What's the usage of J(w,b) for logistic regression?

I understand that because we need a convex for J(w,b), that’s why this equation with log is J(w,b) for logistic regression. And of course, it can be used to monitor the cost along the way. But I don’t see how it contributes to the logistic regression’s gradient descent. The gradient descent is very similar to linear regression’s, only f(x) is different.
Shouldn’t gradient descent for logistic regression somehow comes from logistic regression’s J(w,b)?
What’s the other usage of J(w,b) for logistic regression?

I have the same question!
The partial derivative for linear regression was calculated directly from the squared cost function. Why isn’t the cost function used to calculate the partial derivative in logistic regression then?!?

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Hello @Jinyan_Liu , @Schwan_Ray ,

We use logistic regression’s cost function to derive logistic regression’s gradients as well. If you are looking for the steps to derive them, check out this post’s “Derivation steps 2: logistic regression”. You will see how it ends up the same look as the gradients for linear regression.

Cheers,
Raymond

The cost equation was used to compute the solution for the gradients.

The cost value itself isn’t used except for monitoring, as you mentioned. The key to making gradient descent work is the code that computes the gradients.

Thanks!
But in the steps, the loss function for both Linear and Logistic are just be called L. Although I don’t understand full of the steps, to me, L appeared and then disappeared. It looks like what actually in L does not matter for computing gradient descent?

How is that done? :blush:

True, you don’t really need the loss value itself during gradient descent. It is handy to monitor that the cost is decreasing, but it isn’t essential.

It’s an application of calculus, starting from the cost equation, computing the partial derivatives of the cost with respect to the weights and bias. This gives the equations for the gradients.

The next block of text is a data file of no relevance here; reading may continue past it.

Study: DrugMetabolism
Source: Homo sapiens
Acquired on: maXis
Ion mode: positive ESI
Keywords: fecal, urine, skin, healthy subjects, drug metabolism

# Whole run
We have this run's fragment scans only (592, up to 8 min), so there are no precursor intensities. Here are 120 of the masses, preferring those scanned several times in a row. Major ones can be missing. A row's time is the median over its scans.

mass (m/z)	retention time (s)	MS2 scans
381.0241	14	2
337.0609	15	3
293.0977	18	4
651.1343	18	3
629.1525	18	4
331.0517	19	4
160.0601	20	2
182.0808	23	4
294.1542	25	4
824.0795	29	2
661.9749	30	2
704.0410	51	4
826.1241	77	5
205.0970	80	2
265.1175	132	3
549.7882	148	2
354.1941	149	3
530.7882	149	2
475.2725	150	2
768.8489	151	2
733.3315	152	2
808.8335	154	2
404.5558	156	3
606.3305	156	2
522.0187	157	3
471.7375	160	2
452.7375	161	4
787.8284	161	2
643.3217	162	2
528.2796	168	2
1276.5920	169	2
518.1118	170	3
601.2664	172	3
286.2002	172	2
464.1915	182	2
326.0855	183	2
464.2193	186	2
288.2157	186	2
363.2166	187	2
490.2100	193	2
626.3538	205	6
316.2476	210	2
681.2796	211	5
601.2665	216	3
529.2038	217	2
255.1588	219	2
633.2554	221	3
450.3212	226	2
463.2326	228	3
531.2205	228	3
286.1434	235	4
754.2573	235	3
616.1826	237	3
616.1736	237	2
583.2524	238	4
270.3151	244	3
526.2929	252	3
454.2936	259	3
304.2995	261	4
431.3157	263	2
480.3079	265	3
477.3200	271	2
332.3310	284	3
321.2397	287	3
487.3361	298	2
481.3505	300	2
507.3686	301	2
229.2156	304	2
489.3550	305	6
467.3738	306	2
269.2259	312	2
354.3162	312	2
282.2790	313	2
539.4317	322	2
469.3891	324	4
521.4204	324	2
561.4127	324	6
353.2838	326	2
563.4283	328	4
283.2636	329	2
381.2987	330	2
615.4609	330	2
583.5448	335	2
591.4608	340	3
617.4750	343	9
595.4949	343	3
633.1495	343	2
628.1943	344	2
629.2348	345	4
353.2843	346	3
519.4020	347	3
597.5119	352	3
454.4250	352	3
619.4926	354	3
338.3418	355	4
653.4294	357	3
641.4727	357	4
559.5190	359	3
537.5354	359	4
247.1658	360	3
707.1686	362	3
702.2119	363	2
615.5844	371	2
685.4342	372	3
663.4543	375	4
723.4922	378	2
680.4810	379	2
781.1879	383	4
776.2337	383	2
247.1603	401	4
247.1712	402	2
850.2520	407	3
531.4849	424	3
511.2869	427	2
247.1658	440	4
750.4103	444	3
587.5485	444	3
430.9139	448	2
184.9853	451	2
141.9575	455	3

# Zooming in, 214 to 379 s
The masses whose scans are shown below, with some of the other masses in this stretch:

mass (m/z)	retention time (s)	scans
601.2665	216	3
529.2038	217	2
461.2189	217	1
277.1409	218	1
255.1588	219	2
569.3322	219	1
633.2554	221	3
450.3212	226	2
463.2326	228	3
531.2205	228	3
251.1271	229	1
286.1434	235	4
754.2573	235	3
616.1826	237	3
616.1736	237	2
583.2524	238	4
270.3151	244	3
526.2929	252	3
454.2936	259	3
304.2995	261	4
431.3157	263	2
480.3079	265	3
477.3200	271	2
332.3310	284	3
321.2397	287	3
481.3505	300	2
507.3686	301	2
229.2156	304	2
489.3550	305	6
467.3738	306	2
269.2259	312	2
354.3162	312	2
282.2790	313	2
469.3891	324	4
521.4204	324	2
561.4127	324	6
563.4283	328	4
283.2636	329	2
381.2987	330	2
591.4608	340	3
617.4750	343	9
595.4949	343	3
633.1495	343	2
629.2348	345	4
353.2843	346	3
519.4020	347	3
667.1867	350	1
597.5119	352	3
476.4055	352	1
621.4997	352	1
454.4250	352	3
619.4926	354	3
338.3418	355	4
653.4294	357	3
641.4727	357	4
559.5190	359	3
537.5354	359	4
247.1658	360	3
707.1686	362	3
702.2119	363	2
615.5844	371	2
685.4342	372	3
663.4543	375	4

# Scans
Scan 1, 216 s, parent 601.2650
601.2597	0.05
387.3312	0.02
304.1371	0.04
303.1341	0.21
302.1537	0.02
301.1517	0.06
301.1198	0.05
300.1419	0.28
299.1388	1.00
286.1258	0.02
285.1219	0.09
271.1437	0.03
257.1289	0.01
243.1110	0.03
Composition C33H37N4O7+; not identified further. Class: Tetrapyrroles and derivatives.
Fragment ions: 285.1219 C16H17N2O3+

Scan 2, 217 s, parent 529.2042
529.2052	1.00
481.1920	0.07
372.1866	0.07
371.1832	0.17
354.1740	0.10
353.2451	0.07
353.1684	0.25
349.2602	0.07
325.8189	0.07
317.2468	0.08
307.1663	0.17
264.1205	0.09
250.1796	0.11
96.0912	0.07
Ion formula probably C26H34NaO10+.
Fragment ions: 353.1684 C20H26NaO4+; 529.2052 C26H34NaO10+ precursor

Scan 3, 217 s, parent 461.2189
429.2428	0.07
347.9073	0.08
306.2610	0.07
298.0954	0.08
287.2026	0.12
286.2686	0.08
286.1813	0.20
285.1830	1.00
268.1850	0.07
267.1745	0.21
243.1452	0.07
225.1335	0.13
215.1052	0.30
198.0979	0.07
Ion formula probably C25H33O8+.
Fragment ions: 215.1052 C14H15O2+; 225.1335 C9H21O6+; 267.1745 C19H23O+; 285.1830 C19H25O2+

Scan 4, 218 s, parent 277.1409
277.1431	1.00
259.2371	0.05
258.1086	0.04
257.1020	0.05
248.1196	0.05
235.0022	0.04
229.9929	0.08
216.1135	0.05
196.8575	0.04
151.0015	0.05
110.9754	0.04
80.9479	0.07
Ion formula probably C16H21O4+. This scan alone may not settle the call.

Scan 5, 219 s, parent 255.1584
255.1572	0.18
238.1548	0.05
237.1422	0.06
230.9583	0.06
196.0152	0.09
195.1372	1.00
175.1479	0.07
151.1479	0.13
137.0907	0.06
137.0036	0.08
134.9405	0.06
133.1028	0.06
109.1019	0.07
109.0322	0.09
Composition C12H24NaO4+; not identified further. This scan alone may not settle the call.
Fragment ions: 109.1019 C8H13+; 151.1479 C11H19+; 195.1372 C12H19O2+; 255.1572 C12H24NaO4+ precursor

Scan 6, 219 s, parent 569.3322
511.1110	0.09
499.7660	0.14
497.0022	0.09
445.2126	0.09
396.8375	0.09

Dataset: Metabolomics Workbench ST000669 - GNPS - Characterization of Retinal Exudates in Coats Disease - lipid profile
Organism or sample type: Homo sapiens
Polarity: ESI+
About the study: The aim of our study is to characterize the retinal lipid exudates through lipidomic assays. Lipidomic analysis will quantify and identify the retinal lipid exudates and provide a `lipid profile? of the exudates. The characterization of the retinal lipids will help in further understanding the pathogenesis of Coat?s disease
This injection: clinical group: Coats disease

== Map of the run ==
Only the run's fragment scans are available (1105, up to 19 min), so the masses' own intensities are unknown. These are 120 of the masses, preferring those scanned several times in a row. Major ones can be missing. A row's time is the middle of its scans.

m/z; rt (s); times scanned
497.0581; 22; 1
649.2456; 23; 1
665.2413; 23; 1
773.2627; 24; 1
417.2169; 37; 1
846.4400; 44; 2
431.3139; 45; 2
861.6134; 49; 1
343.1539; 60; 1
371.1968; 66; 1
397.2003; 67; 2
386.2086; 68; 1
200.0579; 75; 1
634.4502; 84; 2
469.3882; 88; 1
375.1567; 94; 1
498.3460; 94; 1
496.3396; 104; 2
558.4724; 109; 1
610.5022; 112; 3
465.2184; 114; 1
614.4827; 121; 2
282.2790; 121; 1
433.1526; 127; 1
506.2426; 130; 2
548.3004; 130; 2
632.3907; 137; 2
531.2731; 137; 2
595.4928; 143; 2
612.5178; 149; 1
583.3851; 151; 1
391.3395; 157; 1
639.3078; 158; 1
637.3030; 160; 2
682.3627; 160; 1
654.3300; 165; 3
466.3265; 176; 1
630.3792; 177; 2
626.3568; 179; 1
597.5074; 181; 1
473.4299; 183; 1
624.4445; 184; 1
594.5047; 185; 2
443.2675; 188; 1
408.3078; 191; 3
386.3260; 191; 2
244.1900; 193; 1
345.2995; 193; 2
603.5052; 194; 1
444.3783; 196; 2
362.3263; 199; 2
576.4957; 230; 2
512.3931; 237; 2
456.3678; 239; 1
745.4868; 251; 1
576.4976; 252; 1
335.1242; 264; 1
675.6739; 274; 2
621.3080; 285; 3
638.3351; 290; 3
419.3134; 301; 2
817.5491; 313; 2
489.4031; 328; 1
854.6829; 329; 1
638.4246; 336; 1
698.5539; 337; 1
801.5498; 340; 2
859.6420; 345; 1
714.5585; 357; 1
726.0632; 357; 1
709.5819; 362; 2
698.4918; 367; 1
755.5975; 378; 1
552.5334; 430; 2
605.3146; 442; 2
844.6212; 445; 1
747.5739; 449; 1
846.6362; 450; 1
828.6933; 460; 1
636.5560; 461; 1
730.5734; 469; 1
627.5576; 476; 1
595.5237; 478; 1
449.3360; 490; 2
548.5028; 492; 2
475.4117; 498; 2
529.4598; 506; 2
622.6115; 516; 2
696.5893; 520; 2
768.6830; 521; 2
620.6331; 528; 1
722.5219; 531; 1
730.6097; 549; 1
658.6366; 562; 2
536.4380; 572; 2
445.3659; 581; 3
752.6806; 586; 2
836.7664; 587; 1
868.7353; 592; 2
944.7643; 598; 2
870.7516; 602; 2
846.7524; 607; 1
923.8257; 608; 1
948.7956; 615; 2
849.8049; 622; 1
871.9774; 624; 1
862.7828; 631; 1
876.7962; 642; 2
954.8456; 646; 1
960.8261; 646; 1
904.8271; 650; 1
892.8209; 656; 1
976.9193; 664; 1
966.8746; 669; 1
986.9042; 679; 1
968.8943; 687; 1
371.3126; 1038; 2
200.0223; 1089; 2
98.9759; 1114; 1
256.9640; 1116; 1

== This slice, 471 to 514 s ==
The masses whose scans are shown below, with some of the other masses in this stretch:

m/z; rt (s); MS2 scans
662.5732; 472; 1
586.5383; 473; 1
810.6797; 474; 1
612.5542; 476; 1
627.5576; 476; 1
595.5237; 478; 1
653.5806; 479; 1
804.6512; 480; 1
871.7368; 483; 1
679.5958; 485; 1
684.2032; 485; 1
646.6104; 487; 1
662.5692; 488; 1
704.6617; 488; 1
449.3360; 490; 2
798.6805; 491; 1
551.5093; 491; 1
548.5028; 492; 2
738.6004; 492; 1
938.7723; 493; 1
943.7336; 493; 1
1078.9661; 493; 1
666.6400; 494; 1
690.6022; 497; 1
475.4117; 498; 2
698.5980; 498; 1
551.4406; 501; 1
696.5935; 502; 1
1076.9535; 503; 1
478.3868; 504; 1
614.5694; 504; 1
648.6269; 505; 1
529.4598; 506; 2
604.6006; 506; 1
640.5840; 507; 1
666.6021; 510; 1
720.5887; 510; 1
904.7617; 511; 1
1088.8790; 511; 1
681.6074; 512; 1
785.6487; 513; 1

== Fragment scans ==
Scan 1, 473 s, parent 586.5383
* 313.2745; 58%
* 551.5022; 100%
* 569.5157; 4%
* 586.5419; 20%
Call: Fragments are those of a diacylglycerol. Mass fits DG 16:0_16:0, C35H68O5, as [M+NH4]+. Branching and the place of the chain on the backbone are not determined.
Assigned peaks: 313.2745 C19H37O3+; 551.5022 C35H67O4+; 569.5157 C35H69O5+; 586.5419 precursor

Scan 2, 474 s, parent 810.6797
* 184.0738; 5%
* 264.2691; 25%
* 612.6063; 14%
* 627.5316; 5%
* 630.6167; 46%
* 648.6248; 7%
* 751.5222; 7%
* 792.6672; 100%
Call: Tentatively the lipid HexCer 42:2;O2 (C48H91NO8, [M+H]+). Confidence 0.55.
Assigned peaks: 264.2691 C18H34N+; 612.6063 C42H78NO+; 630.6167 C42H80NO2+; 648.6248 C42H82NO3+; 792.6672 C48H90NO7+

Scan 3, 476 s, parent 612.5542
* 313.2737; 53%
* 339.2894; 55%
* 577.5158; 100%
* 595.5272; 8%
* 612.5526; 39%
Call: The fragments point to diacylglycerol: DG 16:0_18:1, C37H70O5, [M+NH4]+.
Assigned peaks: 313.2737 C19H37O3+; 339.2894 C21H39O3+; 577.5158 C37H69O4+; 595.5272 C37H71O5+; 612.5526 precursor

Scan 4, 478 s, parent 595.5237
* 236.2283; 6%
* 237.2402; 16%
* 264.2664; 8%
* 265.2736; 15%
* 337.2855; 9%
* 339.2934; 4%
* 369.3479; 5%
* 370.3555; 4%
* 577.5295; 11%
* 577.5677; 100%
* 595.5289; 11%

What I mean is: What’s actually in loss function L actually does not matter at all when you derive gradient descent, right?

Does Loss function equation matter in the process?

The cost function (also called the loss L) is necessary because that’s where the gradients come from.

Yes, it is how I understood it. It’s just when Loss and Cost function for Linear and Logistic Regression are so different, but their gradient descent are so similar make it very hard to understand what’s happening in the middle.

This is a happy circumstance, but it’s due to the presence of the sigmoid function in the predicted y-hat value for logistic regression, and how the logistic cost is defined, that makes it work out this way.

Thanks! I will just think it as somehow it ends in this way. But gradient descent do get calculated from the cost or loss functions.

Hi @Jinyan_Liu,

How do you think I get the underlined equation?

I used the Loss function for the Logistic Regression :wink:

Raymond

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Hello @Jinyan_Liu,

You don’t need to compute the loss to do gradient descent. However, you need to compute a metric (which can just be the loss itself) over the training set and the test set to monitor for how they change over iterations. You will learn about it in Course 2 Week 3.

Cheers,
Raymond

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Ah thank you! Great that you point it out for me! Thank you! I don’t have this math background, so couldn’t understand the steps all by myself!

Thank you so much! Now I understand! And it’s so interesting that the Linear and Logistic regression’s gradient descent are so similar after calculation! Thank you!

No problem @Jinyan_Liu :wink:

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